Jun 2015


HuffPost Arts (HUFFPOST ARTS & CULTURE) From Walls to Wheels: Driving Art in High Gear | Bruce Helander
HuffPost Arts (HUFFPOST ARTS & CULTURE) From Walls to Wheels: Driving Art in High Gear | Bruce Helander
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From Walls to Wheels: Driving Art in High Gear | Bruce Helander


From the primitive chariot to the modern day automobile, the designs have changed over the years from slow and cumbersome to fast and aerodynamic, and everything in between. In all that time, we have never seen this kind of artistic interpretation and this special model of automobile being incorporated together as a canvas for fine art. This inspiration and implementation happened because of Sir Alfred J. DiMora.

Sir Alfred DiMora showed a special enthusiasm for cars at ten years old when he began to race miniature slot cars, which led to a genuine passion for the automobile. By the time he was thirteen, he dreamed of building his own car, and, like most genuine passions, simply would not let go until the goal was realized.

Undaunted by his age, a 14-year-old Alfred DiMora rebuilds a burned-out 1939 Buick in his driveway in the Gates Chili suburb of Rochester, New York. Photograph courtesy of Sir Alfred J. DiMora/DiMora Motorcar.


DiMora admits being ‘pushed over the edge’ after seeing the film “American Graffiti,” which he has viewed over a dozen times and was instrumental in motivating him to design and build his own custom, high-performance automobiles. Who would have known that decades later he would have the pleasure of meeting Bo Hopkins (“Joe,” the leader of the “Pharaohs” greaser gang in the movie), and they remain good friends to this day. In a recent interview that I did with Bo, he said, “In those days, the cars, often modified, lowered, customized and beefed up, had a distinct style and integrity that simply does not exist with today’s cars, until now.”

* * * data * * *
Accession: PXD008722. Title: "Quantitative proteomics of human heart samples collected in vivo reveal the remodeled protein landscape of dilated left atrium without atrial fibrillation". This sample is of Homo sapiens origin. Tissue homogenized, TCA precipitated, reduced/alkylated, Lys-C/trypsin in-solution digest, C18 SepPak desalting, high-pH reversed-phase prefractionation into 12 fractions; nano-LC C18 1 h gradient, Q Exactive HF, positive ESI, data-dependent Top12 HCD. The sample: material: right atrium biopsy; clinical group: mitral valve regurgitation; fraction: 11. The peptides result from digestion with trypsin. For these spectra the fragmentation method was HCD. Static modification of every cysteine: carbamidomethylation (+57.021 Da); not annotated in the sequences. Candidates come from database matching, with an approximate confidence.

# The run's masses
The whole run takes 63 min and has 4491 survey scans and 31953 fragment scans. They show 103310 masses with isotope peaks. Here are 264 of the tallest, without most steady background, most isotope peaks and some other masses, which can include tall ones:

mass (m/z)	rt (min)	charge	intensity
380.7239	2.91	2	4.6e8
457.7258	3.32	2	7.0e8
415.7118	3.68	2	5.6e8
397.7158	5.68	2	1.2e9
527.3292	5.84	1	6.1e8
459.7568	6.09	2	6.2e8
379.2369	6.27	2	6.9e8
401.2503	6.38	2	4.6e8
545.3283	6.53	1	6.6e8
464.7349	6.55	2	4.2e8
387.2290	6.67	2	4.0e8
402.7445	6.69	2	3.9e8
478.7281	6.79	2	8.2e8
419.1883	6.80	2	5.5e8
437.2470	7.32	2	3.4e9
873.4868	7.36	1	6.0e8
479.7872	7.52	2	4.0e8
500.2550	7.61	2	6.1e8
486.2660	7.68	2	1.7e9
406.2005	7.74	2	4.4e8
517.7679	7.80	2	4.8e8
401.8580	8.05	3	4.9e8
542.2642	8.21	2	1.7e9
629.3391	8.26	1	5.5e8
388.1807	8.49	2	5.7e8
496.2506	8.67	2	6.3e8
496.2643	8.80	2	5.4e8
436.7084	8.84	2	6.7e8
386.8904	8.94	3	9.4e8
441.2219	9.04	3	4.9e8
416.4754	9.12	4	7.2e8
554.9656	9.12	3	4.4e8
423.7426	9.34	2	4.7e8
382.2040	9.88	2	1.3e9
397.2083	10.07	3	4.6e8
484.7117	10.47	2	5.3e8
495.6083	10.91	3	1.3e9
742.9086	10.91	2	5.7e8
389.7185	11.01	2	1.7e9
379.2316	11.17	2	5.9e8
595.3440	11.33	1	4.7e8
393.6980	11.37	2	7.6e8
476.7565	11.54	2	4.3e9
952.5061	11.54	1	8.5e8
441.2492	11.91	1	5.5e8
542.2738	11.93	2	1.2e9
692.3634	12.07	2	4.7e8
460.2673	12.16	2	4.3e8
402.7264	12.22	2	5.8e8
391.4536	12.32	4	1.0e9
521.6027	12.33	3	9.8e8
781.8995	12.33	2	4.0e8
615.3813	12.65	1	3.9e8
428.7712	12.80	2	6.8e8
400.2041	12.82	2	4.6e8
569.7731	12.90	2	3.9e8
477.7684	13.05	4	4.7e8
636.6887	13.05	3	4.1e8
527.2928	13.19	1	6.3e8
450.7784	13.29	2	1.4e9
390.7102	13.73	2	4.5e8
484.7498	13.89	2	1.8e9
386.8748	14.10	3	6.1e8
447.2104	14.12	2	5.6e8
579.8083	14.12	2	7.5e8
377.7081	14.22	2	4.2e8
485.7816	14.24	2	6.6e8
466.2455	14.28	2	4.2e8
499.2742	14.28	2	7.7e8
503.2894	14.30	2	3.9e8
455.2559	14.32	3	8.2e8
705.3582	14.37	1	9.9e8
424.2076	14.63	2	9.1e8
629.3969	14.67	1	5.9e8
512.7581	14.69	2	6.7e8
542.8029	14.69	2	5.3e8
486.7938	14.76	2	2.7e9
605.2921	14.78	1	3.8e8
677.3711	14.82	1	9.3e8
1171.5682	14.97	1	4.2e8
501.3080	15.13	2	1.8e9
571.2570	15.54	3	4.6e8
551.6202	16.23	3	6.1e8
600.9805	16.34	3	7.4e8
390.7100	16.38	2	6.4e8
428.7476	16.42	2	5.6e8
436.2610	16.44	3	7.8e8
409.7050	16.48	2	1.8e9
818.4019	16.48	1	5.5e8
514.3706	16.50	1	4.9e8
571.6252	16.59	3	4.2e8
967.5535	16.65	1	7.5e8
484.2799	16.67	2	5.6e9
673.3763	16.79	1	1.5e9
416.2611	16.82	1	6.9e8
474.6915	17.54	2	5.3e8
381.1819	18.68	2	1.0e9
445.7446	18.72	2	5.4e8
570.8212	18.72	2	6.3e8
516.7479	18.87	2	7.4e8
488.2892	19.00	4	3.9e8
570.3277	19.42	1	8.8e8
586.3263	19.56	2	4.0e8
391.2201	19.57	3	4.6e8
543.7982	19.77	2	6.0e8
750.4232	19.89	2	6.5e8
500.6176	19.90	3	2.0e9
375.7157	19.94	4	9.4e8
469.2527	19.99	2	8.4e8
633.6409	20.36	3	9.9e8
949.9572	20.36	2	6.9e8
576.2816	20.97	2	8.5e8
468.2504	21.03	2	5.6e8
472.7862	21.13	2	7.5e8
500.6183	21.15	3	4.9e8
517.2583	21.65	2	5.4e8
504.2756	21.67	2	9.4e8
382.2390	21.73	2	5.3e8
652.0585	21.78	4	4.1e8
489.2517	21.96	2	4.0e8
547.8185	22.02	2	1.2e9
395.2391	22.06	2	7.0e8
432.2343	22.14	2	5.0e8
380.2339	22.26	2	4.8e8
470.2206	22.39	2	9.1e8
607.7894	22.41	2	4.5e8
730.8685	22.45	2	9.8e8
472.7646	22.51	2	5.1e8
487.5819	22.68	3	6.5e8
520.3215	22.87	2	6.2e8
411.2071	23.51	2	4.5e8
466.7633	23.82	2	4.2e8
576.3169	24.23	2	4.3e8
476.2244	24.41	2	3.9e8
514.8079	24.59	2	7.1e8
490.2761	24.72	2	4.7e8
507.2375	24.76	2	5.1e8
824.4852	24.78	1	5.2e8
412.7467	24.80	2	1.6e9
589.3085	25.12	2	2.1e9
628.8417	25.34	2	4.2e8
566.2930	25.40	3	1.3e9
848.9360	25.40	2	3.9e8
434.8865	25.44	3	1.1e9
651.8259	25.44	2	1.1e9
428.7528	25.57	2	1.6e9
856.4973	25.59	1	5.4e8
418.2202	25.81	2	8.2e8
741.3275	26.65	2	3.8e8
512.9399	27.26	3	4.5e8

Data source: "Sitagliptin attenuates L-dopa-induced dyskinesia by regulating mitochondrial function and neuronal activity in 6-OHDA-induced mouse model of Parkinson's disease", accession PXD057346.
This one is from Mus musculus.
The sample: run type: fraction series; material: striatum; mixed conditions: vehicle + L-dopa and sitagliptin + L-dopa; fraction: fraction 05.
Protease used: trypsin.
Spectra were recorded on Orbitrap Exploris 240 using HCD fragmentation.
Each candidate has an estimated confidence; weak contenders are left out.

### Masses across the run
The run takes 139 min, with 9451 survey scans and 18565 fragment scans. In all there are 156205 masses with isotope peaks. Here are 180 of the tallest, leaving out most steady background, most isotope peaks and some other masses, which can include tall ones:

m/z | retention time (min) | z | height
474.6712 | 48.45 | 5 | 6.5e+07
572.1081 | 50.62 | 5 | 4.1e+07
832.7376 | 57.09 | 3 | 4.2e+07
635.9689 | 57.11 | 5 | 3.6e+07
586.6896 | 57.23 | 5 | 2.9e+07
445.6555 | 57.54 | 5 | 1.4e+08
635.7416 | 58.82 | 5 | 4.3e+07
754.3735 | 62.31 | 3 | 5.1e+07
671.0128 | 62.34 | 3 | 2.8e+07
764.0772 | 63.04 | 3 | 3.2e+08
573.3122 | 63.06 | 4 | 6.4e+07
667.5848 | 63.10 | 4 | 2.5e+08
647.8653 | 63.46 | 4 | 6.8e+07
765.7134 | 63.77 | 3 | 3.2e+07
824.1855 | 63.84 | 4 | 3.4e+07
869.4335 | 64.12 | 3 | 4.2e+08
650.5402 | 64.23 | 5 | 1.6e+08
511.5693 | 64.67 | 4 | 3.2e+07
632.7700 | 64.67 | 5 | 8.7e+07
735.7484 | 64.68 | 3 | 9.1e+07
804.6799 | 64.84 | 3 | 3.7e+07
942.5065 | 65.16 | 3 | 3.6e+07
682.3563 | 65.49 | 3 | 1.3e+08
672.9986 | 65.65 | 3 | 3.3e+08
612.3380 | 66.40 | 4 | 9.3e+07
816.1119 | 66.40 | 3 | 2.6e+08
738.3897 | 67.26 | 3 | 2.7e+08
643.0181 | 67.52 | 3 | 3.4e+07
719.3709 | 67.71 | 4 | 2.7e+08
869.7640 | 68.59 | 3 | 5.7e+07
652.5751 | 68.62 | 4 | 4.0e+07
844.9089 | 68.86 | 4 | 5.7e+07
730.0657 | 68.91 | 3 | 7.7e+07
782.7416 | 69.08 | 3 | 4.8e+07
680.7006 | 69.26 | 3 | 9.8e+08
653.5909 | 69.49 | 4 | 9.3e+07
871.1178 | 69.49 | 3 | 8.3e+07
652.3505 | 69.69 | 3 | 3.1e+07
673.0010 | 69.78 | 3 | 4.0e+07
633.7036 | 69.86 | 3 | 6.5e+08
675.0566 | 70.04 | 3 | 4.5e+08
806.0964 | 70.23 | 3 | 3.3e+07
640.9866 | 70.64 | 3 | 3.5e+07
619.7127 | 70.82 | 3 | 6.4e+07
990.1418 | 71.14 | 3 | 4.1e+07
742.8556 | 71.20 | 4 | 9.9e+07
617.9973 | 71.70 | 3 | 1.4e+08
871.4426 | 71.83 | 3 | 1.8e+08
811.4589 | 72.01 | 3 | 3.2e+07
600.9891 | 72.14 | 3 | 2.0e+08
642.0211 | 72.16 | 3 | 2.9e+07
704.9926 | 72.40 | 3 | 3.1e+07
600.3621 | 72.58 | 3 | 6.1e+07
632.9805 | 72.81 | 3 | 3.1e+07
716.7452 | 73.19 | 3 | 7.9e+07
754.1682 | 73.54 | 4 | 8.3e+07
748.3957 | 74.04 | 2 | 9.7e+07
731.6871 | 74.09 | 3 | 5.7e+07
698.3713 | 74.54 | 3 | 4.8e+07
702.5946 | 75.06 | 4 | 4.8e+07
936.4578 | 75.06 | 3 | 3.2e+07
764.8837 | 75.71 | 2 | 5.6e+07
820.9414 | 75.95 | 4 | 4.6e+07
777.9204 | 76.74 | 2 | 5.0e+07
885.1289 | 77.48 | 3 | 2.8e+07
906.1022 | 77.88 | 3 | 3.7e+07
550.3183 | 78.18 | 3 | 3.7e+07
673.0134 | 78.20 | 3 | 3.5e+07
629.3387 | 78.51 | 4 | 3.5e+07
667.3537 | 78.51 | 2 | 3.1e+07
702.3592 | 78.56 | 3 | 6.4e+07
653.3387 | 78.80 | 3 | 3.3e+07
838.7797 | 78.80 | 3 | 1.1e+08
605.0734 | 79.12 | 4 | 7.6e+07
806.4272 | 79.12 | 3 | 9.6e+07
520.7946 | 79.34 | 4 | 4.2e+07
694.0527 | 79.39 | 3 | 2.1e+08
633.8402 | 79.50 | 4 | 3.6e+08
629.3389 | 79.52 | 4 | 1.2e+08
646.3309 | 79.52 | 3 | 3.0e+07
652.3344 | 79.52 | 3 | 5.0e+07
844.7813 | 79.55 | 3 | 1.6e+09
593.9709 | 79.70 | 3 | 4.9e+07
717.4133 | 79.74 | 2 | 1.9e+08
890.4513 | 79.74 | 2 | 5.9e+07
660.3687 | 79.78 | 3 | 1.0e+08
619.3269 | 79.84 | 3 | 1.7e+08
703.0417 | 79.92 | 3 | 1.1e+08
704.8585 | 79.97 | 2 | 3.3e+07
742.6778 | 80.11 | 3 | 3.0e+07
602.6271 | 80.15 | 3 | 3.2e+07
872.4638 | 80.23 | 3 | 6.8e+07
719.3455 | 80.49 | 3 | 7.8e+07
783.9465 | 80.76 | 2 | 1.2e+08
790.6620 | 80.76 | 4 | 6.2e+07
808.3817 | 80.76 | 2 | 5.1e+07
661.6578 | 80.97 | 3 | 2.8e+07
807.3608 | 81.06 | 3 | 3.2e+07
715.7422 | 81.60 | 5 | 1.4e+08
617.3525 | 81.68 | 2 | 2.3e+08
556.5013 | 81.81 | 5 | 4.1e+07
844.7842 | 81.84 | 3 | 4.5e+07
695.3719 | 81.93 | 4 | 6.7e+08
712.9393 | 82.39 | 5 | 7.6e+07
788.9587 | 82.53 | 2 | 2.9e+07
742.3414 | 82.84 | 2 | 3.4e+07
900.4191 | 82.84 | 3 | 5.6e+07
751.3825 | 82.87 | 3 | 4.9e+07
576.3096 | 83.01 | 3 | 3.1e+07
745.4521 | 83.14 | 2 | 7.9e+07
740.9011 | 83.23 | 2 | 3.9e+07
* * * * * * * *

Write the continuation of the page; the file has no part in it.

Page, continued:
Sir Alfred J. DiMora, his wife, Yvonne DiMora, George Barris (designer/builder of famous Hollywood custom cars), and actor Bo Hopkins (“American Graffiti”). Photograph courtesy of Sir Alfred J. DiMora/DiMora Motorcar.


DiMora began rebuilding engines and transmissions; he studied books on 1930s Roadster designs; and attended welding and machinist programs. He was ready to go after his dream, and at eighteen, drove from New York to California with a drawing, a vision, and $400 in his pocket. His target was prestigious Santa Barbara, where he slept on the beach those first few weeks. He found his first job there as a machinist and worked part-time at a gas station. He soon was building luxury cars at Clénet Coachworks, Inc., where he was one of the first employees. Not long afterwards, Alfred co-founded the Sceptre Motorcar Company with a small group of people who shared the same ambition of building the Sceptre 6.6S. His first prototype won “Best of Show” in the 1978 Los Angeles Auto Show.

By that time, DiMora was able to buy out the Clénet Coachworks and set up his own factory in Carpinteria, California. He revived manufacturing the Clénet Series II Cabriolet and the Series III Asha, and created the Series IV Sportster. Clénets were hand-built and sold to celebrities, royalty and other motor-enthusiasts around the world. Some of these included Sylvester Stallone, Rod Stewart, Julio Iglesias, Farrah Fawcett and King Hussein of Jordan, just to name a few.